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The higher your self esteem, the more durable you are. As such, self-esteem includes the feelings and thoughts that individuals have about their competence and worth, about their abilities to make a difference, to confront rather than retreat from challenges, to learn from both success and failure, and to treat themselves and others with respect.
Healthy self-esteem and self-efficacy were promoted through supportive relationships. Accordingly, parents may help their children develop self-esteem by focusing not only on their areas of vulnerability, but also on their strengths. Parents must learn to identify and reinforce each child’s strengths to motivate the child to venture forth and confront the tasks that have previously been difficult.
The following are few ideas how to help children build healthy self esteem:
Children develop their sense of achievement and pride by providing them with opportunities for assuming responsibilities, and by allowing them to make a contribution to their home, school, or community environments. For example: tutoring younger children, or painting murals on the wall, or assisting in the school office, or bringing messages to the office, or going on Walks for Hunger, helps them to feel that they are making a difference, and serves to reinforce their motivation and self-esteem.
An essential ingredient of high self-esteem and resilience is the belief that one has control over what is transpiring in one’s life (positives and particularly negatives). To acquire this attitude of ownership, children need opportunities to learn and apply decision-making and problem solving skills. This can be done by involving children in discussions of how best to solve problems, or enlisting their input in the development of rules and consequences that affect their lives, or asking them to do research on a particular project. These kinds of activities help children to feel empowered.
Self-esteem and resilience are nurtured when caregivers communicate realistic appreciation to children and help them to feel special. By doing so, we become the “charismatic adults” in their lives. Spending “special” time alone with children, or writing them a brief note of appreciation, or recognizing their accomplishments (not just academic achievement) are examples of this strategy.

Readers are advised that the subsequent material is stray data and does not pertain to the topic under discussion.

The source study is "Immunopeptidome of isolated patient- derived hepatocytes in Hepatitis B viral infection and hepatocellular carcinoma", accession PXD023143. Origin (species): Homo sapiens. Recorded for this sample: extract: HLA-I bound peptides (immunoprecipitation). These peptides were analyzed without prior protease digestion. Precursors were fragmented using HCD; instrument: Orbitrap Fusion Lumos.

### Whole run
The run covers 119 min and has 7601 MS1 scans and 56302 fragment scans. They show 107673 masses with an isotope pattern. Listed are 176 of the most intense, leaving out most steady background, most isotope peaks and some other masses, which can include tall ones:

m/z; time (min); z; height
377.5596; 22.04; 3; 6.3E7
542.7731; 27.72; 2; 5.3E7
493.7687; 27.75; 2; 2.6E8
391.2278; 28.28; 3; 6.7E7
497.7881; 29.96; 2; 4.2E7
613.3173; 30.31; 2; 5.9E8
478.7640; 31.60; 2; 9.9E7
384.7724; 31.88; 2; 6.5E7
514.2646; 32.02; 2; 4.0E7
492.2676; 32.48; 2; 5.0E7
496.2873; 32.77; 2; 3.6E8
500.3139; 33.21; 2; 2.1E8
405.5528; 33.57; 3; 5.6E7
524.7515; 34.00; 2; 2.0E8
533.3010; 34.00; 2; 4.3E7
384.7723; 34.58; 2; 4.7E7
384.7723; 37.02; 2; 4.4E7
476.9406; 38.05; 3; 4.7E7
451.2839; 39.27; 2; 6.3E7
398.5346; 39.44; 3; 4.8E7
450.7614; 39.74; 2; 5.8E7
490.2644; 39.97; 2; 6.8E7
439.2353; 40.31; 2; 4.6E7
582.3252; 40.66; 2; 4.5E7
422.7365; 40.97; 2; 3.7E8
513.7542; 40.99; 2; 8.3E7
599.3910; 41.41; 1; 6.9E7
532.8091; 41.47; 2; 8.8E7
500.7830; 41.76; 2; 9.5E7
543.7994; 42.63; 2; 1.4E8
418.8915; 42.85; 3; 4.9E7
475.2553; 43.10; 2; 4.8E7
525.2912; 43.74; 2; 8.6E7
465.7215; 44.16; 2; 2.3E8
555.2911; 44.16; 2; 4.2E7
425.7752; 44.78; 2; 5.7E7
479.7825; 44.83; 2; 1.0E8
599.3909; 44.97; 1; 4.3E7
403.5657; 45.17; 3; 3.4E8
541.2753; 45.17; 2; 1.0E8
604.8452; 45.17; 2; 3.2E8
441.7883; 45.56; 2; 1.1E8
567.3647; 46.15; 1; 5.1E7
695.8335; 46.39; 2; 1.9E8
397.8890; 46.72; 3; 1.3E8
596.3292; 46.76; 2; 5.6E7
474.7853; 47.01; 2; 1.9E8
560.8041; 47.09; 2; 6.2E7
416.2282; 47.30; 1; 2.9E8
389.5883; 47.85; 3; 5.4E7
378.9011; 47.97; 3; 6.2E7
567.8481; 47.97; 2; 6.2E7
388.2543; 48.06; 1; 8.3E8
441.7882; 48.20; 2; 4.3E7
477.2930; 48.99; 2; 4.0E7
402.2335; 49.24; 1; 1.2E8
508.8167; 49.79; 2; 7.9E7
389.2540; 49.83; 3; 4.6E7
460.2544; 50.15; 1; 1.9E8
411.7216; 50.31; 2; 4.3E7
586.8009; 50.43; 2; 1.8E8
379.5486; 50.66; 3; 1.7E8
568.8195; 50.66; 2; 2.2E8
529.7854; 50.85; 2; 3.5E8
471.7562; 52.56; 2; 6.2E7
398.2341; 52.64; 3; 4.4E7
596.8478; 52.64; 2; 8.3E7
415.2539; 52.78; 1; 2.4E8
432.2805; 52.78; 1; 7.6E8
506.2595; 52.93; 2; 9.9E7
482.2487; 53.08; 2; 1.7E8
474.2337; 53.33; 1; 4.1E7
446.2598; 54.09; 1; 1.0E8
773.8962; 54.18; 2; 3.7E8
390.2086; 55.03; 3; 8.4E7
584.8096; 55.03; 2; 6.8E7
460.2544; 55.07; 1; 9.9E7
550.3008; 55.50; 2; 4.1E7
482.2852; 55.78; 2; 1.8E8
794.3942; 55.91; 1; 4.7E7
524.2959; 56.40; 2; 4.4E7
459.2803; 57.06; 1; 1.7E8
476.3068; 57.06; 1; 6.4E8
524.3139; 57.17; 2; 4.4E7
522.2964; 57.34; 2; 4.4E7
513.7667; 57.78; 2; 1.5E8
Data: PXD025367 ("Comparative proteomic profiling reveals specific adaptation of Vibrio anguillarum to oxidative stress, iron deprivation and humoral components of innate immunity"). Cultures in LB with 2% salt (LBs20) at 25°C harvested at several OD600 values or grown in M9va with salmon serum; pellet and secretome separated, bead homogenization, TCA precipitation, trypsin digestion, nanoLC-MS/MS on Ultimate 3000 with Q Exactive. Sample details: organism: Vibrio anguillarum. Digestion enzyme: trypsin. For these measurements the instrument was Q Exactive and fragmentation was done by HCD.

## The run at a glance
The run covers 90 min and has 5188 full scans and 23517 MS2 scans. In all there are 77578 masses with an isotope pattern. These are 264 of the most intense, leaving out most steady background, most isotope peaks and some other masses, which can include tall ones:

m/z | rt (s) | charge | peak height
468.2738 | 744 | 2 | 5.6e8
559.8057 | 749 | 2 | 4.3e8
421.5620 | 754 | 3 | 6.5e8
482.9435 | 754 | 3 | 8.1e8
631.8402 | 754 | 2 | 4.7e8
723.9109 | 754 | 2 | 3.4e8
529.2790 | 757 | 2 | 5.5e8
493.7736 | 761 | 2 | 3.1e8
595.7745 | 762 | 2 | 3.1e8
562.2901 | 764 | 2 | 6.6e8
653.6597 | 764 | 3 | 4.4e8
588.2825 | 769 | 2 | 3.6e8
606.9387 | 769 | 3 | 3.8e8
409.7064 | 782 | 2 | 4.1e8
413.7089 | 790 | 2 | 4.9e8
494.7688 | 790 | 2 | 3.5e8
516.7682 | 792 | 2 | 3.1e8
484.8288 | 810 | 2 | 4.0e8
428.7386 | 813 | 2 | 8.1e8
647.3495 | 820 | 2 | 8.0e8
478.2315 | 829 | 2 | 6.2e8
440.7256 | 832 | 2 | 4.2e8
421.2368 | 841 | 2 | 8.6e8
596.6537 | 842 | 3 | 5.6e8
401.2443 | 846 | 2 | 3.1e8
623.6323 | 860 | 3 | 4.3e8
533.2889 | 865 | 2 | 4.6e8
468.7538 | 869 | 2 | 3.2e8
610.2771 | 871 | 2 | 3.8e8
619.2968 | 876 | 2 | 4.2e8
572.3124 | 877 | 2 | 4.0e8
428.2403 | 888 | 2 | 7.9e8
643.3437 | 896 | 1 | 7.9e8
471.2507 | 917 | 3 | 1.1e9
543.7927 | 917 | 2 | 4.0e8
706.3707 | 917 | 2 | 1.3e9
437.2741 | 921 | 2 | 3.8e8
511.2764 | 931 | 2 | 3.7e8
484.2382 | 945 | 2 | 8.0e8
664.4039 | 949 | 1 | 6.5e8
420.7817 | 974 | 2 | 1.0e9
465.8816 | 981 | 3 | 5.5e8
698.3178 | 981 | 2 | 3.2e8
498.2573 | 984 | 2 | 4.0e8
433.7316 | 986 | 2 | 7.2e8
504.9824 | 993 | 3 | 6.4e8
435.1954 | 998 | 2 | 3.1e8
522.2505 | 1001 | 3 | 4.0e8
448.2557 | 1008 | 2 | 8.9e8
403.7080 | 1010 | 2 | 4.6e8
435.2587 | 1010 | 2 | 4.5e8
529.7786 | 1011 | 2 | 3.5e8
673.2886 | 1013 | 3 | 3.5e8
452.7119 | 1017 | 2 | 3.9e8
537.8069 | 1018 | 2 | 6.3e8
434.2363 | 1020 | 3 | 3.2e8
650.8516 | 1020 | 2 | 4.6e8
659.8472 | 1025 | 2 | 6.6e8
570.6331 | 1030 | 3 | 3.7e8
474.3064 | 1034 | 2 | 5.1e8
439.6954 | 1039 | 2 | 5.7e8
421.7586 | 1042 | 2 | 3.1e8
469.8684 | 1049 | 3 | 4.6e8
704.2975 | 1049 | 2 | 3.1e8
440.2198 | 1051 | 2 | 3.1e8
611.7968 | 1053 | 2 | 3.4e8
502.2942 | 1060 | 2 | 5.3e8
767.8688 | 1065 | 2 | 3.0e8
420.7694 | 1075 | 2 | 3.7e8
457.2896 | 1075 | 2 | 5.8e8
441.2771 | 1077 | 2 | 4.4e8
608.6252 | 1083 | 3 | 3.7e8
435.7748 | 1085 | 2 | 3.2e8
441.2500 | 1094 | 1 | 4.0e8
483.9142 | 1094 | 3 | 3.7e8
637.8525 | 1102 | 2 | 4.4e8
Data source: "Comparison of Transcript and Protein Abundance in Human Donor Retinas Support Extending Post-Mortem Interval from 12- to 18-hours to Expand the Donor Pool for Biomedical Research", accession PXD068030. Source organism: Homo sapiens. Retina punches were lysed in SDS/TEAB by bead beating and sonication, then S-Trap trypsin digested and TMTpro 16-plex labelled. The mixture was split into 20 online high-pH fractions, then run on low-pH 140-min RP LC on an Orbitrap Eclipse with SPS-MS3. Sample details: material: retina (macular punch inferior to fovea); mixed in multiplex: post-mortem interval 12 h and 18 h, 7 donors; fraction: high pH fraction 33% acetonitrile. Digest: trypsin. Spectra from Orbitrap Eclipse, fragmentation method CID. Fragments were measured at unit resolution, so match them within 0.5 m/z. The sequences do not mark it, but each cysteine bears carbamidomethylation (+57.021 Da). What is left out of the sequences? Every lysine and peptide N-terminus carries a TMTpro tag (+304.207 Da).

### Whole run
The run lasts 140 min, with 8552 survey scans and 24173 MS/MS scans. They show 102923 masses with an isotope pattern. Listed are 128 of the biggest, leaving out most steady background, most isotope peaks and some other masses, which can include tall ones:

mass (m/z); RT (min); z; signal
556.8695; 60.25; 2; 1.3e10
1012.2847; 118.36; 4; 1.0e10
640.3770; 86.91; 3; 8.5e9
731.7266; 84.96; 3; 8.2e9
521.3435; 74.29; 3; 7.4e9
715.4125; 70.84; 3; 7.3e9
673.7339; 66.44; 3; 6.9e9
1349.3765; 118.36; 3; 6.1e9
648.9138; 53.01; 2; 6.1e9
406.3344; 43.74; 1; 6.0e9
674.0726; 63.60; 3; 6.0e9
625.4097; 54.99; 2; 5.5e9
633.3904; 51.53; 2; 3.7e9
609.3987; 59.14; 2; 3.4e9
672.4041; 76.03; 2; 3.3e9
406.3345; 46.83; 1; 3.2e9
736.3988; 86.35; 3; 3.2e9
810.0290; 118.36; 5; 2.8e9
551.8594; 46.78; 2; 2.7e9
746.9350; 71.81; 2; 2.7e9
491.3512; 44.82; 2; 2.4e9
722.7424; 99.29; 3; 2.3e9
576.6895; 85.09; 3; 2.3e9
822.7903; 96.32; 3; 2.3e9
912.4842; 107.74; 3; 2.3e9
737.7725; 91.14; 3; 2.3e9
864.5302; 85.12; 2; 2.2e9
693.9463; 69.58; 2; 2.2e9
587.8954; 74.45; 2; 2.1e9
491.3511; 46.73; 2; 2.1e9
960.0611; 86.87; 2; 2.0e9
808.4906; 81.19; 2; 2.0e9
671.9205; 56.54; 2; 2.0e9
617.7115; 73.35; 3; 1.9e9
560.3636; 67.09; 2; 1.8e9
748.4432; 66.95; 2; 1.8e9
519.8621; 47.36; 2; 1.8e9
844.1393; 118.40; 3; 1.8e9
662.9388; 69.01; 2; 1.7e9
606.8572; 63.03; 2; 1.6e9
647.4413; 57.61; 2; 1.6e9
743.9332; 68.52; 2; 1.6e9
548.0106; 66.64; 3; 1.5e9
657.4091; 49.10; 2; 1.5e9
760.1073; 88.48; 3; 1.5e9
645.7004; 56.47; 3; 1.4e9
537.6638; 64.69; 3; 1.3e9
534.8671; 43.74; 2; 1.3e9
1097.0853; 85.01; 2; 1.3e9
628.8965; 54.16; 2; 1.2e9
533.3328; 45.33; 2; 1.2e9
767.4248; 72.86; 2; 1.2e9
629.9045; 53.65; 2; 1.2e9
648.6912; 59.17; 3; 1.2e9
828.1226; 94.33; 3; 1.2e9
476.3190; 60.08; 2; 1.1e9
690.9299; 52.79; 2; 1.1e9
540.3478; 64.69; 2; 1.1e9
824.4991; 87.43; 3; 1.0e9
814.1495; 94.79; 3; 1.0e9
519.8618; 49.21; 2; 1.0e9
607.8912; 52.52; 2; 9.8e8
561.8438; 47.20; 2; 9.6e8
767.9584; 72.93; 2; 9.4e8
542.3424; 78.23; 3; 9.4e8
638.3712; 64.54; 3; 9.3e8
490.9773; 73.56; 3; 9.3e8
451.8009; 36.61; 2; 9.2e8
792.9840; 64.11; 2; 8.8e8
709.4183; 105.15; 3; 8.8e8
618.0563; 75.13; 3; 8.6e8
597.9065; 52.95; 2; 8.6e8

The fear of making mistakes and looking foolish is one of the greatest obstacles to develop self-esteem and resilience. Children with school problems often feel defeated and readily retreat from tasks that may lead to failure. Parents must help children to realize that mistakes are an important ingredient in the process of learning. Parents can do this in various ways, such as responding to children’s mistakes by showing them the correct way to solve a problem and not by saying things like, “Are you using your brains?” or “You always fail at things!” Parents and teachers discuss the value of mistakes and can share memories of their own anxieties about making mistakes when they were students and involve the class in a discussion about the best ways to insure that no student will be nervous about making a mistake. Placing the issue about the fear of making mistakes out in the open typically serves to lessen its potency, thereby increasing opportunities for learning.
In general, resiliency is linked to a sense of optimism, ownership, and personal control. Parents can serve as the “charismatic adults” in children’s lives – believing in them, and providing them with experiences that reinforce their feelings of self-worth. This is a wonderful gift parents can offer, a priceless gift that will last a lifetime.
Please visit author, Moshe Ratson at his google+ Profile:+Moshe Ratson